The Phil-Osophy 2.0

In 2009 I wrote a list of eleven aphorisms that I, as Phil Walter, jokingly called The “Phil-Osophy.”  Later, the kind folks at The Military Leader published said aphorisms along with a small paragraph explaining each.  The original eleven aphorisms were what I needed at the time.  They were very tactical and extremely pragmatic.  Since then, as I have gotten married, started a family, had multiple job changes, and read a lot more, my needs have changed.  These days, instead of trying to figure myself out, and write a list of things that I need to live by, I struggle to figure humanity out instead.  My reading thus far has led me down several rabbit holes and, as I am apt to do, I boiled the long content of many smarter than myself down to a minimum effective dose that works for me.  My thoughts in this area, thus far, are below.

– Humans are unconsciously driven by the need to survive, to make more humans, to find meaning in overcoming a resisting or competing condition, and to seek pleasure and avoid pain.

– All human made systems — time, space, methods of governance, religious texts, societally-influenced behavioral norms etcetera — are attempts to bring order to chaos to satisfy the above listed needs.

– Inner peace can be achieved, albeit temporarily as these needs are never satisfied, by acknowledging these needs, managing how they motivate one to act, and pursuing them when necessary in ways that fit within most of the human made systems.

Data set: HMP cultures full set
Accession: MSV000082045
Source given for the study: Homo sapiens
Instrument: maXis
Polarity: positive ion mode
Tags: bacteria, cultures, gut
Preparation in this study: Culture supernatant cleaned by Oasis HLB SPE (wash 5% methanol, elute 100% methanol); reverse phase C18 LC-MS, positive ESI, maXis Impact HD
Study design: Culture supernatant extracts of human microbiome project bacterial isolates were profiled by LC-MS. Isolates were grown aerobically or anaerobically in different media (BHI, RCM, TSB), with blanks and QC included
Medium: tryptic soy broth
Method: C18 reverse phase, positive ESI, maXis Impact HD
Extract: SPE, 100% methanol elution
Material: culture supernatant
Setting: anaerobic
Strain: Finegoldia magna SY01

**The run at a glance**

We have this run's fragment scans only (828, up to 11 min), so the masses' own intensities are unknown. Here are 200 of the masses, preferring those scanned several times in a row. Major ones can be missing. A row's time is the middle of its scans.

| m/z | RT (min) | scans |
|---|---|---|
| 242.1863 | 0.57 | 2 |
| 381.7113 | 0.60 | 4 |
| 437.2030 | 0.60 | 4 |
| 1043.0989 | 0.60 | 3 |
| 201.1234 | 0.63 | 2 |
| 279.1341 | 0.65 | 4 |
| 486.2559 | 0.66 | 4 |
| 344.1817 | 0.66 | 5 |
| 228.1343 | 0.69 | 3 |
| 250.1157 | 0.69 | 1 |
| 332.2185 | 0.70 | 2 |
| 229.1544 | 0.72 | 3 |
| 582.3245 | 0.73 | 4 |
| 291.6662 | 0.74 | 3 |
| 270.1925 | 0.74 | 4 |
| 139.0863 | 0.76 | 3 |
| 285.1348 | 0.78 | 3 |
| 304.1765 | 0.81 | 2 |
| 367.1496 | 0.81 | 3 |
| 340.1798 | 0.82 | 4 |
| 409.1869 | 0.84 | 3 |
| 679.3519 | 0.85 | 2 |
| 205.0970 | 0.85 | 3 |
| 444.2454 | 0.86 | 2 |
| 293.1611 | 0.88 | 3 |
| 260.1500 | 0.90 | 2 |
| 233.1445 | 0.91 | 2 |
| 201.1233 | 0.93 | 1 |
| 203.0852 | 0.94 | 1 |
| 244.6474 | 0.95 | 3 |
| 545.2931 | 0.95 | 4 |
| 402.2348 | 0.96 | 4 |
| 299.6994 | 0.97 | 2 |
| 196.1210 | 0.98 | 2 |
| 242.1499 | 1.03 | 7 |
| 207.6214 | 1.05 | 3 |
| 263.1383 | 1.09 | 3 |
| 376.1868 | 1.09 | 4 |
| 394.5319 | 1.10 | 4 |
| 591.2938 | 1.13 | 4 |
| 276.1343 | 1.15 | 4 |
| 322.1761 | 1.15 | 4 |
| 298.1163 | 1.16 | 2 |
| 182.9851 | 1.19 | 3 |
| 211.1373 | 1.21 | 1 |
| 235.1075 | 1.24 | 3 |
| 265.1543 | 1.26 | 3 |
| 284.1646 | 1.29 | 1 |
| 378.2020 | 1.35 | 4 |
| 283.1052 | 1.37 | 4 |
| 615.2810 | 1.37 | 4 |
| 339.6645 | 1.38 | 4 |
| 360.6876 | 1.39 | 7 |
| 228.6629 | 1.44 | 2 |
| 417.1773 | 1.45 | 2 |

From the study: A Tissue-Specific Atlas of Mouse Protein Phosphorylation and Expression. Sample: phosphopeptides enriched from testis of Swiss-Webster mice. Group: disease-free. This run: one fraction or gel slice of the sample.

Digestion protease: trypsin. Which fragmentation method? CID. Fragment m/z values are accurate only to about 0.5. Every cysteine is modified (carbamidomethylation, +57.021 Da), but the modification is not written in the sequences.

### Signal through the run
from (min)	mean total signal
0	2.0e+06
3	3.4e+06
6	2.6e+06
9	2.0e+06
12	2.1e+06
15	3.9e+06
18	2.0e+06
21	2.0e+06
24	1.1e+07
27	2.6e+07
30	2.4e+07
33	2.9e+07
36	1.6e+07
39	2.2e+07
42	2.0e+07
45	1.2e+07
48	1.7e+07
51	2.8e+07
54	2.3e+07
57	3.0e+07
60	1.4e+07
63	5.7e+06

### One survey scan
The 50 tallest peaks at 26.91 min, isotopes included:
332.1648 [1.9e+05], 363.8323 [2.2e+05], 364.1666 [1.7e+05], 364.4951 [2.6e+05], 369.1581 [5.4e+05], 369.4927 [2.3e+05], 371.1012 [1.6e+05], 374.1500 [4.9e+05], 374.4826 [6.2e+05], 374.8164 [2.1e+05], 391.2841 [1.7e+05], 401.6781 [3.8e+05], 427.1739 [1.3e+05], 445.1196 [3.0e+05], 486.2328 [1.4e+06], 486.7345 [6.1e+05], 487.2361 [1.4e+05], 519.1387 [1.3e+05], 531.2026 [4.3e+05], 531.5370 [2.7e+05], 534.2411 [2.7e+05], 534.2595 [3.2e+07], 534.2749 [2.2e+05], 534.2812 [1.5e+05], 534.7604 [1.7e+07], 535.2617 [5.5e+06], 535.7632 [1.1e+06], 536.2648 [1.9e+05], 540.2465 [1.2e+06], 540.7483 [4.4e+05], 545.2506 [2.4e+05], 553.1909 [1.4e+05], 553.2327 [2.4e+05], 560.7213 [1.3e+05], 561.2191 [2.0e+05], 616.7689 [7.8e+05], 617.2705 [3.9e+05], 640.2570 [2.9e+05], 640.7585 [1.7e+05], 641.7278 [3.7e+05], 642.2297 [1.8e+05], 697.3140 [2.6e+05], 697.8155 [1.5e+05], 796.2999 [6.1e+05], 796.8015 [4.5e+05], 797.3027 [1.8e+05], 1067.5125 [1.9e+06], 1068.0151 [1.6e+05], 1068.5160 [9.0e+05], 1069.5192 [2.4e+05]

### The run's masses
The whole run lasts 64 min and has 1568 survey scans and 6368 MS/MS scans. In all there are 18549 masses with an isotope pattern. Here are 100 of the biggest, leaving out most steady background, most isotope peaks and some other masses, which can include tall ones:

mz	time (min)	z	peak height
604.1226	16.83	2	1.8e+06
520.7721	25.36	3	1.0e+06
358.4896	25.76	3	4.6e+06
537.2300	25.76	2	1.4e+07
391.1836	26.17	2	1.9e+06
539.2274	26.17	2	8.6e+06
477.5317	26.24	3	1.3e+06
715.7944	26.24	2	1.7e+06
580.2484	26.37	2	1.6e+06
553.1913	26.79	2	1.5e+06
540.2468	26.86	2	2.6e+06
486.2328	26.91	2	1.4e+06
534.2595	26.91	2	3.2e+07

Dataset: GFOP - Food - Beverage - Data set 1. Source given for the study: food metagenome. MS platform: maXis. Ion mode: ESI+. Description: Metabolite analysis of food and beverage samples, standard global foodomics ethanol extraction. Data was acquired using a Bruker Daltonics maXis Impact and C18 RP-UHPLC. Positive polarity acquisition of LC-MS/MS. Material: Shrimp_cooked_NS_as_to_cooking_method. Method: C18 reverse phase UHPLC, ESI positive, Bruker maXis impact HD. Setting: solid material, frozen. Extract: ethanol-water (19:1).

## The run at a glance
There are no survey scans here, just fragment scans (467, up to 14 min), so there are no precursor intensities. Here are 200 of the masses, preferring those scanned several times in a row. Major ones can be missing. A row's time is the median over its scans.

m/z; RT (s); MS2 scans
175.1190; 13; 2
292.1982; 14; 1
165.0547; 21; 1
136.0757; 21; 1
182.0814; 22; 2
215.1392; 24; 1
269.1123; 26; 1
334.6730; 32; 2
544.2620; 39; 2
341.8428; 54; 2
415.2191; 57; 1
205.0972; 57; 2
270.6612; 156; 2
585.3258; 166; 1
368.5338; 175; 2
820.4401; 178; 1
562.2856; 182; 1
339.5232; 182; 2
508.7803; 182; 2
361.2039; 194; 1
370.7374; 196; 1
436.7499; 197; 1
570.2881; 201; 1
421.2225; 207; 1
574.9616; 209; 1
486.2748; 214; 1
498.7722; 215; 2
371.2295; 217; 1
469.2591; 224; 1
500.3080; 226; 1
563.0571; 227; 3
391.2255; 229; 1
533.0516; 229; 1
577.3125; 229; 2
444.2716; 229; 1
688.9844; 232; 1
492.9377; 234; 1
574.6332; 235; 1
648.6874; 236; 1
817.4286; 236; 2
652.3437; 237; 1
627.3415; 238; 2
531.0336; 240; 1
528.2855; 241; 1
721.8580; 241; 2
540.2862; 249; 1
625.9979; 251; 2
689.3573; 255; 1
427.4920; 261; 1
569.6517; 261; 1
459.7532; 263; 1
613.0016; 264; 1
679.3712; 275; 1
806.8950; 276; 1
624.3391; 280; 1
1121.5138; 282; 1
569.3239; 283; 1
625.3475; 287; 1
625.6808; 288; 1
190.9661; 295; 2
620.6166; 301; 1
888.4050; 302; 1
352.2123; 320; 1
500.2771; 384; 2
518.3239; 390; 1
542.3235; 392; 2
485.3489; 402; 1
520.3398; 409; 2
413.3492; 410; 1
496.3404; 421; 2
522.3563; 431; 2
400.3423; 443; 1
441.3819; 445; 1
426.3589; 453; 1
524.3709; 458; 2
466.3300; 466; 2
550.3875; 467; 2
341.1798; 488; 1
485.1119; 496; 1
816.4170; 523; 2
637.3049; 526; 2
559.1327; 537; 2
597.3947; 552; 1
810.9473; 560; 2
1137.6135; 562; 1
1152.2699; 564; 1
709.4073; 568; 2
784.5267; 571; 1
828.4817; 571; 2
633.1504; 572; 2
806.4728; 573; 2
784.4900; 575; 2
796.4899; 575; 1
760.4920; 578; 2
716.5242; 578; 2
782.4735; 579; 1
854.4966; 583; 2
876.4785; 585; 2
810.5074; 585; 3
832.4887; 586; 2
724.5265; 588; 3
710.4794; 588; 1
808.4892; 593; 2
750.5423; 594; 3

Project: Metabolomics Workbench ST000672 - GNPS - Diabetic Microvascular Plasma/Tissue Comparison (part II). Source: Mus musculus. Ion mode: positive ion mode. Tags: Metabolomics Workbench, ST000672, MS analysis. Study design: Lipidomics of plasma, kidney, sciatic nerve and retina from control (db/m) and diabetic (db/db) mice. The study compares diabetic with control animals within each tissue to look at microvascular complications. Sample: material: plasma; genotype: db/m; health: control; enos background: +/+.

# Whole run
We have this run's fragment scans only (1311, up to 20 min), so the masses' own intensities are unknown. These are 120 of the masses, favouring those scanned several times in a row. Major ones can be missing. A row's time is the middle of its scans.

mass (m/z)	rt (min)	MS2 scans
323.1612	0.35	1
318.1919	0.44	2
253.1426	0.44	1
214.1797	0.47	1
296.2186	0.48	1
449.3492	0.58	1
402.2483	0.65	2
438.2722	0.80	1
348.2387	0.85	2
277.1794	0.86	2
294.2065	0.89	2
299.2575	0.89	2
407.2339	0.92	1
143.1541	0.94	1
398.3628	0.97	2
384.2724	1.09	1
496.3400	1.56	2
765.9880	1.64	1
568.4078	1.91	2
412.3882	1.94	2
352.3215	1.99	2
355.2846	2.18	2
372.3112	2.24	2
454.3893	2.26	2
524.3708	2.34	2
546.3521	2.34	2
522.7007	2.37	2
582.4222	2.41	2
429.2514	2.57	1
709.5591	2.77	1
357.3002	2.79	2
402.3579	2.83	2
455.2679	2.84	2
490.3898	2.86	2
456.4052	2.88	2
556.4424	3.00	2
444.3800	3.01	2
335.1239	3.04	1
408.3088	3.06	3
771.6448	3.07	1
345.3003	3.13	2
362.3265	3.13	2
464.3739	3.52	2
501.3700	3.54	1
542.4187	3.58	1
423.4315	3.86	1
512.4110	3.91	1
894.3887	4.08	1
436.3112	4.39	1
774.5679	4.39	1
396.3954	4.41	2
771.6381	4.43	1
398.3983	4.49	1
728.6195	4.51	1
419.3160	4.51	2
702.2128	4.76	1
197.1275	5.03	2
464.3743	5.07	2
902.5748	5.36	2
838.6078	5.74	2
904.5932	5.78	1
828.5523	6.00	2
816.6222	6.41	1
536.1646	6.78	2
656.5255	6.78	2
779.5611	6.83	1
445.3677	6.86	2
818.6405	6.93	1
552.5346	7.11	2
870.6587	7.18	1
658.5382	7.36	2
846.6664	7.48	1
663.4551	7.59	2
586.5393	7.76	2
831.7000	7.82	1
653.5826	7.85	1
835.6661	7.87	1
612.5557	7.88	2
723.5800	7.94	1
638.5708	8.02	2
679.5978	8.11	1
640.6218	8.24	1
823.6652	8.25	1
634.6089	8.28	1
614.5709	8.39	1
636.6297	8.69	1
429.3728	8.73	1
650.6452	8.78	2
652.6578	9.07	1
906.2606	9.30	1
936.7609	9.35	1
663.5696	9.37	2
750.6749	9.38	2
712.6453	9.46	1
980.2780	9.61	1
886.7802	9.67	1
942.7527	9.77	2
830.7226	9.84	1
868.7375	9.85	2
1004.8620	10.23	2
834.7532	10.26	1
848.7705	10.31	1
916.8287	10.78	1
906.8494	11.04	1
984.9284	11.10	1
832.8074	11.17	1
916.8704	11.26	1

– Repeated temporary peace can last a lifetime, but one must focus on making every choice a good one.

– Reactively, repeated temporary peace comes from being extremely careful in the emotional value you assign to events.

– Proactively, repeated temporary peace also comes from managing the establishment of expectations, impossibilities, hope, hopelessness, and the emotional value you assign to each.

– Reactively or proactively, as part of pursuing repeated temporary peace, one must endlessly ask, “What emotional value am I assigning to this stimulus and why?”

– Human needs drive humans to join, to believe, yet if humans truly explore the depth of their organization or belief system they discover much unpleasantness.  As such, ignorance can be bliss, and, before one goes to explore the depths, one must determine whether or not they are ready to have their world, or portions thereof, upended.